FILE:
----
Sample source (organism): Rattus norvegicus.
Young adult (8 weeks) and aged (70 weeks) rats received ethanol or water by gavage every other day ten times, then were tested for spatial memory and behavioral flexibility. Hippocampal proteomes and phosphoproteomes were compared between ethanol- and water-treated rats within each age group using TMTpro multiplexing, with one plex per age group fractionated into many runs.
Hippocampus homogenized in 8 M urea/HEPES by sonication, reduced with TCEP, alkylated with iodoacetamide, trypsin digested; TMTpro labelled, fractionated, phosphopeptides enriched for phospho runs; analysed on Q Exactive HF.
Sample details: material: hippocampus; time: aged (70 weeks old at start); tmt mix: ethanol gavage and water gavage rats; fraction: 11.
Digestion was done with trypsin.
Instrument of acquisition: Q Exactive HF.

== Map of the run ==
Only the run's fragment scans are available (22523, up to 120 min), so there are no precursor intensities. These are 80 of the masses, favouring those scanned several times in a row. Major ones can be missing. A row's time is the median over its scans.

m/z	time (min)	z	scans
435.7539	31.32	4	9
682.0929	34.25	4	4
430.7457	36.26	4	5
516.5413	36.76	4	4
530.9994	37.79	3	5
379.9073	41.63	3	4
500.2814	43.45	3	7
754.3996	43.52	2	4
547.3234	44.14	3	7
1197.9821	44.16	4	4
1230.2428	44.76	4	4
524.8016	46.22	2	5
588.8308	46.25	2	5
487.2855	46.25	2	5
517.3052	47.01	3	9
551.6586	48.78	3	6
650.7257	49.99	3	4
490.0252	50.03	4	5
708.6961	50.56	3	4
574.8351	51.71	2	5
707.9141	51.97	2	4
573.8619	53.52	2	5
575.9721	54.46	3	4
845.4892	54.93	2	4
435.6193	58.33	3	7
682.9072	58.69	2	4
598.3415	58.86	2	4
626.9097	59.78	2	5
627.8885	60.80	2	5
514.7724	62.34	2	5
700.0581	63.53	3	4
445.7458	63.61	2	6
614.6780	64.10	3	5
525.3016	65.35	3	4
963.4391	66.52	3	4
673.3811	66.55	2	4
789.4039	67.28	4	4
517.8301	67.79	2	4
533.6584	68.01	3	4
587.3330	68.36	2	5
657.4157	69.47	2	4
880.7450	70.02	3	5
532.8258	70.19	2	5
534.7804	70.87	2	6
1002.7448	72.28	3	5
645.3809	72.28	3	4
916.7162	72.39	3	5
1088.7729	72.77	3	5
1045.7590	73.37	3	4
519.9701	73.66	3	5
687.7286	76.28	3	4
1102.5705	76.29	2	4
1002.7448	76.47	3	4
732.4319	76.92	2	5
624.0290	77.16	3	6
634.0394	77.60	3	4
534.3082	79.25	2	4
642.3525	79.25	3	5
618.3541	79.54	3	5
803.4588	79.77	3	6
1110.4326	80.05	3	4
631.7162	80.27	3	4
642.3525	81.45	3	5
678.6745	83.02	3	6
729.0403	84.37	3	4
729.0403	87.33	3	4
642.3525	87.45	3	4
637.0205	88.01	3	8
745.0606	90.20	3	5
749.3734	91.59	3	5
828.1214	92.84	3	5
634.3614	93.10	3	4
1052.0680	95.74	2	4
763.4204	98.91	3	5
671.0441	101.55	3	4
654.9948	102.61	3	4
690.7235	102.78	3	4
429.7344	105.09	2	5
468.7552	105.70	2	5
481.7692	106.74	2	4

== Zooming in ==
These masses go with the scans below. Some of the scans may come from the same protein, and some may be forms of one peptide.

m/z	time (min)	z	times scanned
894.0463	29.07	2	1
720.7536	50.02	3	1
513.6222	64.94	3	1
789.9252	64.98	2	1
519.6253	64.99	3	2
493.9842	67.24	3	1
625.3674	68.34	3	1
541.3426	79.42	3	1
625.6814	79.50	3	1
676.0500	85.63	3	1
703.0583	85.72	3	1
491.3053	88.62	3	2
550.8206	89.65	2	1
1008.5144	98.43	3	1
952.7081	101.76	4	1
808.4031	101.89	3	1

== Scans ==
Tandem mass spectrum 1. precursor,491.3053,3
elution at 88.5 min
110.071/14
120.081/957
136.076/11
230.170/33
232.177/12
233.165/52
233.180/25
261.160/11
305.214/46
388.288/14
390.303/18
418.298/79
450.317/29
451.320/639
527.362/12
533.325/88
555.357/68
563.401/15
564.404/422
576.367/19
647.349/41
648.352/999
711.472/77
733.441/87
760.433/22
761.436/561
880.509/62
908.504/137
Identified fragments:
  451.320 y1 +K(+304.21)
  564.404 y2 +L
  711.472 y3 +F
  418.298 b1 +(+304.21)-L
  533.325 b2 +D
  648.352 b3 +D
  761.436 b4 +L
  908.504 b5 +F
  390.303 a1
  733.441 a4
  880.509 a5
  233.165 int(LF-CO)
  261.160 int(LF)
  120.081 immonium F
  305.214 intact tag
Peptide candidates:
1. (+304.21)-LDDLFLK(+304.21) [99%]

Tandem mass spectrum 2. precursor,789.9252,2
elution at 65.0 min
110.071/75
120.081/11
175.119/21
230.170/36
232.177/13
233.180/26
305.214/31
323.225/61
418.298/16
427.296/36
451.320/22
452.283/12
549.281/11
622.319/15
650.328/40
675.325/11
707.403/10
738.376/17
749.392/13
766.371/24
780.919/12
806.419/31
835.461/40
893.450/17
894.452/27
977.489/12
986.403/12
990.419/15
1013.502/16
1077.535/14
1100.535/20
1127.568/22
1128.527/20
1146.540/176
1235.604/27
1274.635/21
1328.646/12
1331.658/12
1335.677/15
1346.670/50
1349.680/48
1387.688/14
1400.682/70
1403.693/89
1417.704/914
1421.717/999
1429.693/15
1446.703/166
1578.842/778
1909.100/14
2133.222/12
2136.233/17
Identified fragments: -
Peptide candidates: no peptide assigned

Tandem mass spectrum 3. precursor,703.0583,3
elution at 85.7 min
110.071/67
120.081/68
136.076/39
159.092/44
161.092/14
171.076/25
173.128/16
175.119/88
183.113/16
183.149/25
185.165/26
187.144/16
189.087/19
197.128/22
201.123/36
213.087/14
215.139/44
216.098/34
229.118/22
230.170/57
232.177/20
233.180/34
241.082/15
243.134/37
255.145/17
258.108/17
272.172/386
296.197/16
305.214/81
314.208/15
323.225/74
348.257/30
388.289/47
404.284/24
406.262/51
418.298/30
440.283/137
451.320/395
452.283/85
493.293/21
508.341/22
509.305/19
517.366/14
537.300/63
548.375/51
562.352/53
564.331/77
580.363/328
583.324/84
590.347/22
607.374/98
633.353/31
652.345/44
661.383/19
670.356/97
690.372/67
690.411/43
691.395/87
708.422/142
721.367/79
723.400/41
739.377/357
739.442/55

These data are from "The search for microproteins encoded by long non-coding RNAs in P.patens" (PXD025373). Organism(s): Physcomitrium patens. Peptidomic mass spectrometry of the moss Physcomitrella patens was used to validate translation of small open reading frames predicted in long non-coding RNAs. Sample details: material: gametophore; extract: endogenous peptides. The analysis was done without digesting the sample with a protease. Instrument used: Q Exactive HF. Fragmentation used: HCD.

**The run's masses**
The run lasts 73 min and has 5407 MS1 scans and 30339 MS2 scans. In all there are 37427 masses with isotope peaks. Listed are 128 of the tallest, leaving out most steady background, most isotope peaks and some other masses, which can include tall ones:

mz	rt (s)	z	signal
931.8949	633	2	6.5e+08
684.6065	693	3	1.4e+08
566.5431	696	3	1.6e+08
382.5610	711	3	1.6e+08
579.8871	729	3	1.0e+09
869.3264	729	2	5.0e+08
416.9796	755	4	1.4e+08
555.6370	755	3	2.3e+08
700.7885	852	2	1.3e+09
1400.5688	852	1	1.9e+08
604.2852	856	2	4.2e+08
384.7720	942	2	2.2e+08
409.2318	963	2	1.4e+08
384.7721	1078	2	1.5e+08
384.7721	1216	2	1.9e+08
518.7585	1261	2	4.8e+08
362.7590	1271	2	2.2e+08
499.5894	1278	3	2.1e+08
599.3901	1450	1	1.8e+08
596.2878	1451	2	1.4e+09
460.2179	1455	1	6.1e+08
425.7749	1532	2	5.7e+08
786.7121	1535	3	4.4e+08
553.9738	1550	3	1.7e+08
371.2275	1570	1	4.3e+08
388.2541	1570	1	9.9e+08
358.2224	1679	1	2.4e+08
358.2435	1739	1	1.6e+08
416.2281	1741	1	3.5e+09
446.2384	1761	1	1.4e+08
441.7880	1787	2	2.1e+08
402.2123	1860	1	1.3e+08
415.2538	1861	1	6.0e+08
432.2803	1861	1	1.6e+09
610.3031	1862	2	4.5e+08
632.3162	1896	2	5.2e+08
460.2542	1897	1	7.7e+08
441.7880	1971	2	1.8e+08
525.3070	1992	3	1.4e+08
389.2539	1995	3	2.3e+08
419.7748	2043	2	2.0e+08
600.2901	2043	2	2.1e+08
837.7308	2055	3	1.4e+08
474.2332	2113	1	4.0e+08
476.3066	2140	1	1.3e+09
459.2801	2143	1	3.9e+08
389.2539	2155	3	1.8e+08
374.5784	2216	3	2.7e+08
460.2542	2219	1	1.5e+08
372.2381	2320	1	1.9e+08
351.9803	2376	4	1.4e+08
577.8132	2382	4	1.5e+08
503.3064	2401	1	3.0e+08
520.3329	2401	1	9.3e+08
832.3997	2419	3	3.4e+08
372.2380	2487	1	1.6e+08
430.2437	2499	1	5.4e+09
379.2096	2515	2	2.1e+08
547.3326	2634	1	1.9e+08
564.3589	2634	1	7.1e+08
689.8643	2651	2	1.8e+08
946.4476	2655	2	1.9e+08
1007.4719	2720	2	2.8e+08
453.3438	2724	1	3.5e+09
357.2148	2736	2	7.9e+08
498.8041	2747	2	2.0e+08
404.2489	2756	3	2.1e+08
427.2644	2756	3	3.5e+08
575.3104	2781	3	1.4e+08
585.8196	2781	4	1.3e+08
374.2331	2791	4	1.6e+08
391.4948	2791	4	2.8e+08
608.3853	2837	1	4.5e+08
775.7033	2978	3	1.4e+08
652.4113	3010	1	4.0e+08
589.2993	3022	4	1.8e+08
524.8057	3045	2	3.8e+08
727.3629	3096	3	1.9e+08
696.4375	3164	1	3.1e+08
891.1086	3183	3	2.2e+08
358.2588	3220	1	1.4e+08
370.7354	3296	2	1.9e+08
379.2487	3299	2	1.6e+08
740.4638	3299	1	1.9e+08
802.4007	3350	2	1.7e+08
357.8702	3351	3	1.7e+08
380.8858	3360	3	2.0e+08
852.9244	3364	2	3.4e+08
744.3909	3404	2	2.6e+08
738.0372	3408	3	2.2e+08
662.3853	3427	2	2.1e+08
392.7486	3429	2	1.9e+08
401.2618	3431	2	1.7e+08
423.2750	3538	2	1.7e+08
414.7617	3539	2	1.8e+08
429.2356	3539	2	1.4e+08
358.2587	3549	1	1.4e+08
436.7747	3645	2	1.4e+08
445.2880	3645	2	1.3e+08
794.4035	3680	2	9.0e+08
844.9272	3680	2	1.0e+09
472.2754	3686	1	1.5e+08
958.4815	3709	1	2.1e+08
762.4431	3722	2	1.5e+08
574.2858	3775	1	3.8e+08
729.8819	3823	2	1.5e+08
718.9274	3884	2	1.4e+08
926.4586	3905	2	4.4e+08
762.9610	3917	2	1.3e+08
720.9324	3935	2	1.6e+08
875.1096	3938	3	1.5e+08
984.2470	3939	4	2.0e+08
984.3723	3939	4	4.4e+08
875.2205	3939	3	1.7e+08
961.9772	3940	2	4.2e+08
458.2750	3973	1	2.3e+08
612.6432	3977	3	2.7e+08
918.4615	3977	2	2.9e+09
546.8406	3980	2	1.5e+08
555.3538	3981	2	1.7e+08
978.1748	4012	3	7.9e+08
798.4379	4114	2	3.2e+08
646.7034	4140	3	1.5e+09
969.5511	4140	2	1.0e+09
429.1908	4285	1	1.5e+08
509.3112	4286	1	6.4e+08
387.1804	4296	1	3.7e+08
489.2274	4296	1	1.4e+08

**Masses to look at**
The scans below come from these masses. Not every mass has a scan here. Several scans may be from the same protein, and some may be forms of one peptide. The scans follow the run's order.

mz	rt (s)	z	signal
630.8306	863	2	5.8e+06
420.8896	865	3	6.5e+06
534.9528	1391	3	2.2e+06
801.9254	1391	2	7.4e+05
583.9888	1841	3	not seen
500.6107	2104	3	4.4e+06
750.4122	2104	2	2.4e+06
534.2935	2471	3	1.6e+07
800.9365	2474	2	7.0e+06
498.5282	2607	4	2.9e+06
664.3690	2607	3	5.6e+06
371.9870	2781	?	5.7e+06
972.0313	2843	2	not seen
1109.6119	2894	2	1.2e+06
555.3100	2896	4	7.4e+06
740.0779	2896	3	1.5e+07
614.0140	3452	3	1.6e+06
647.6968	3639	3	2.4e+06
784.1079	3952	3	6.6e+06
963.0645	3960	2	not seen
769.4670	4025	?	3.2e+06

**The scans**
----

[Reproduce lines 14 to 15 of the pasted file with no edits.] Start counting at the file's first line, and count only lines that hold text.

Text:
530.9994	37.79	3	5
379.9073	41.63	3	4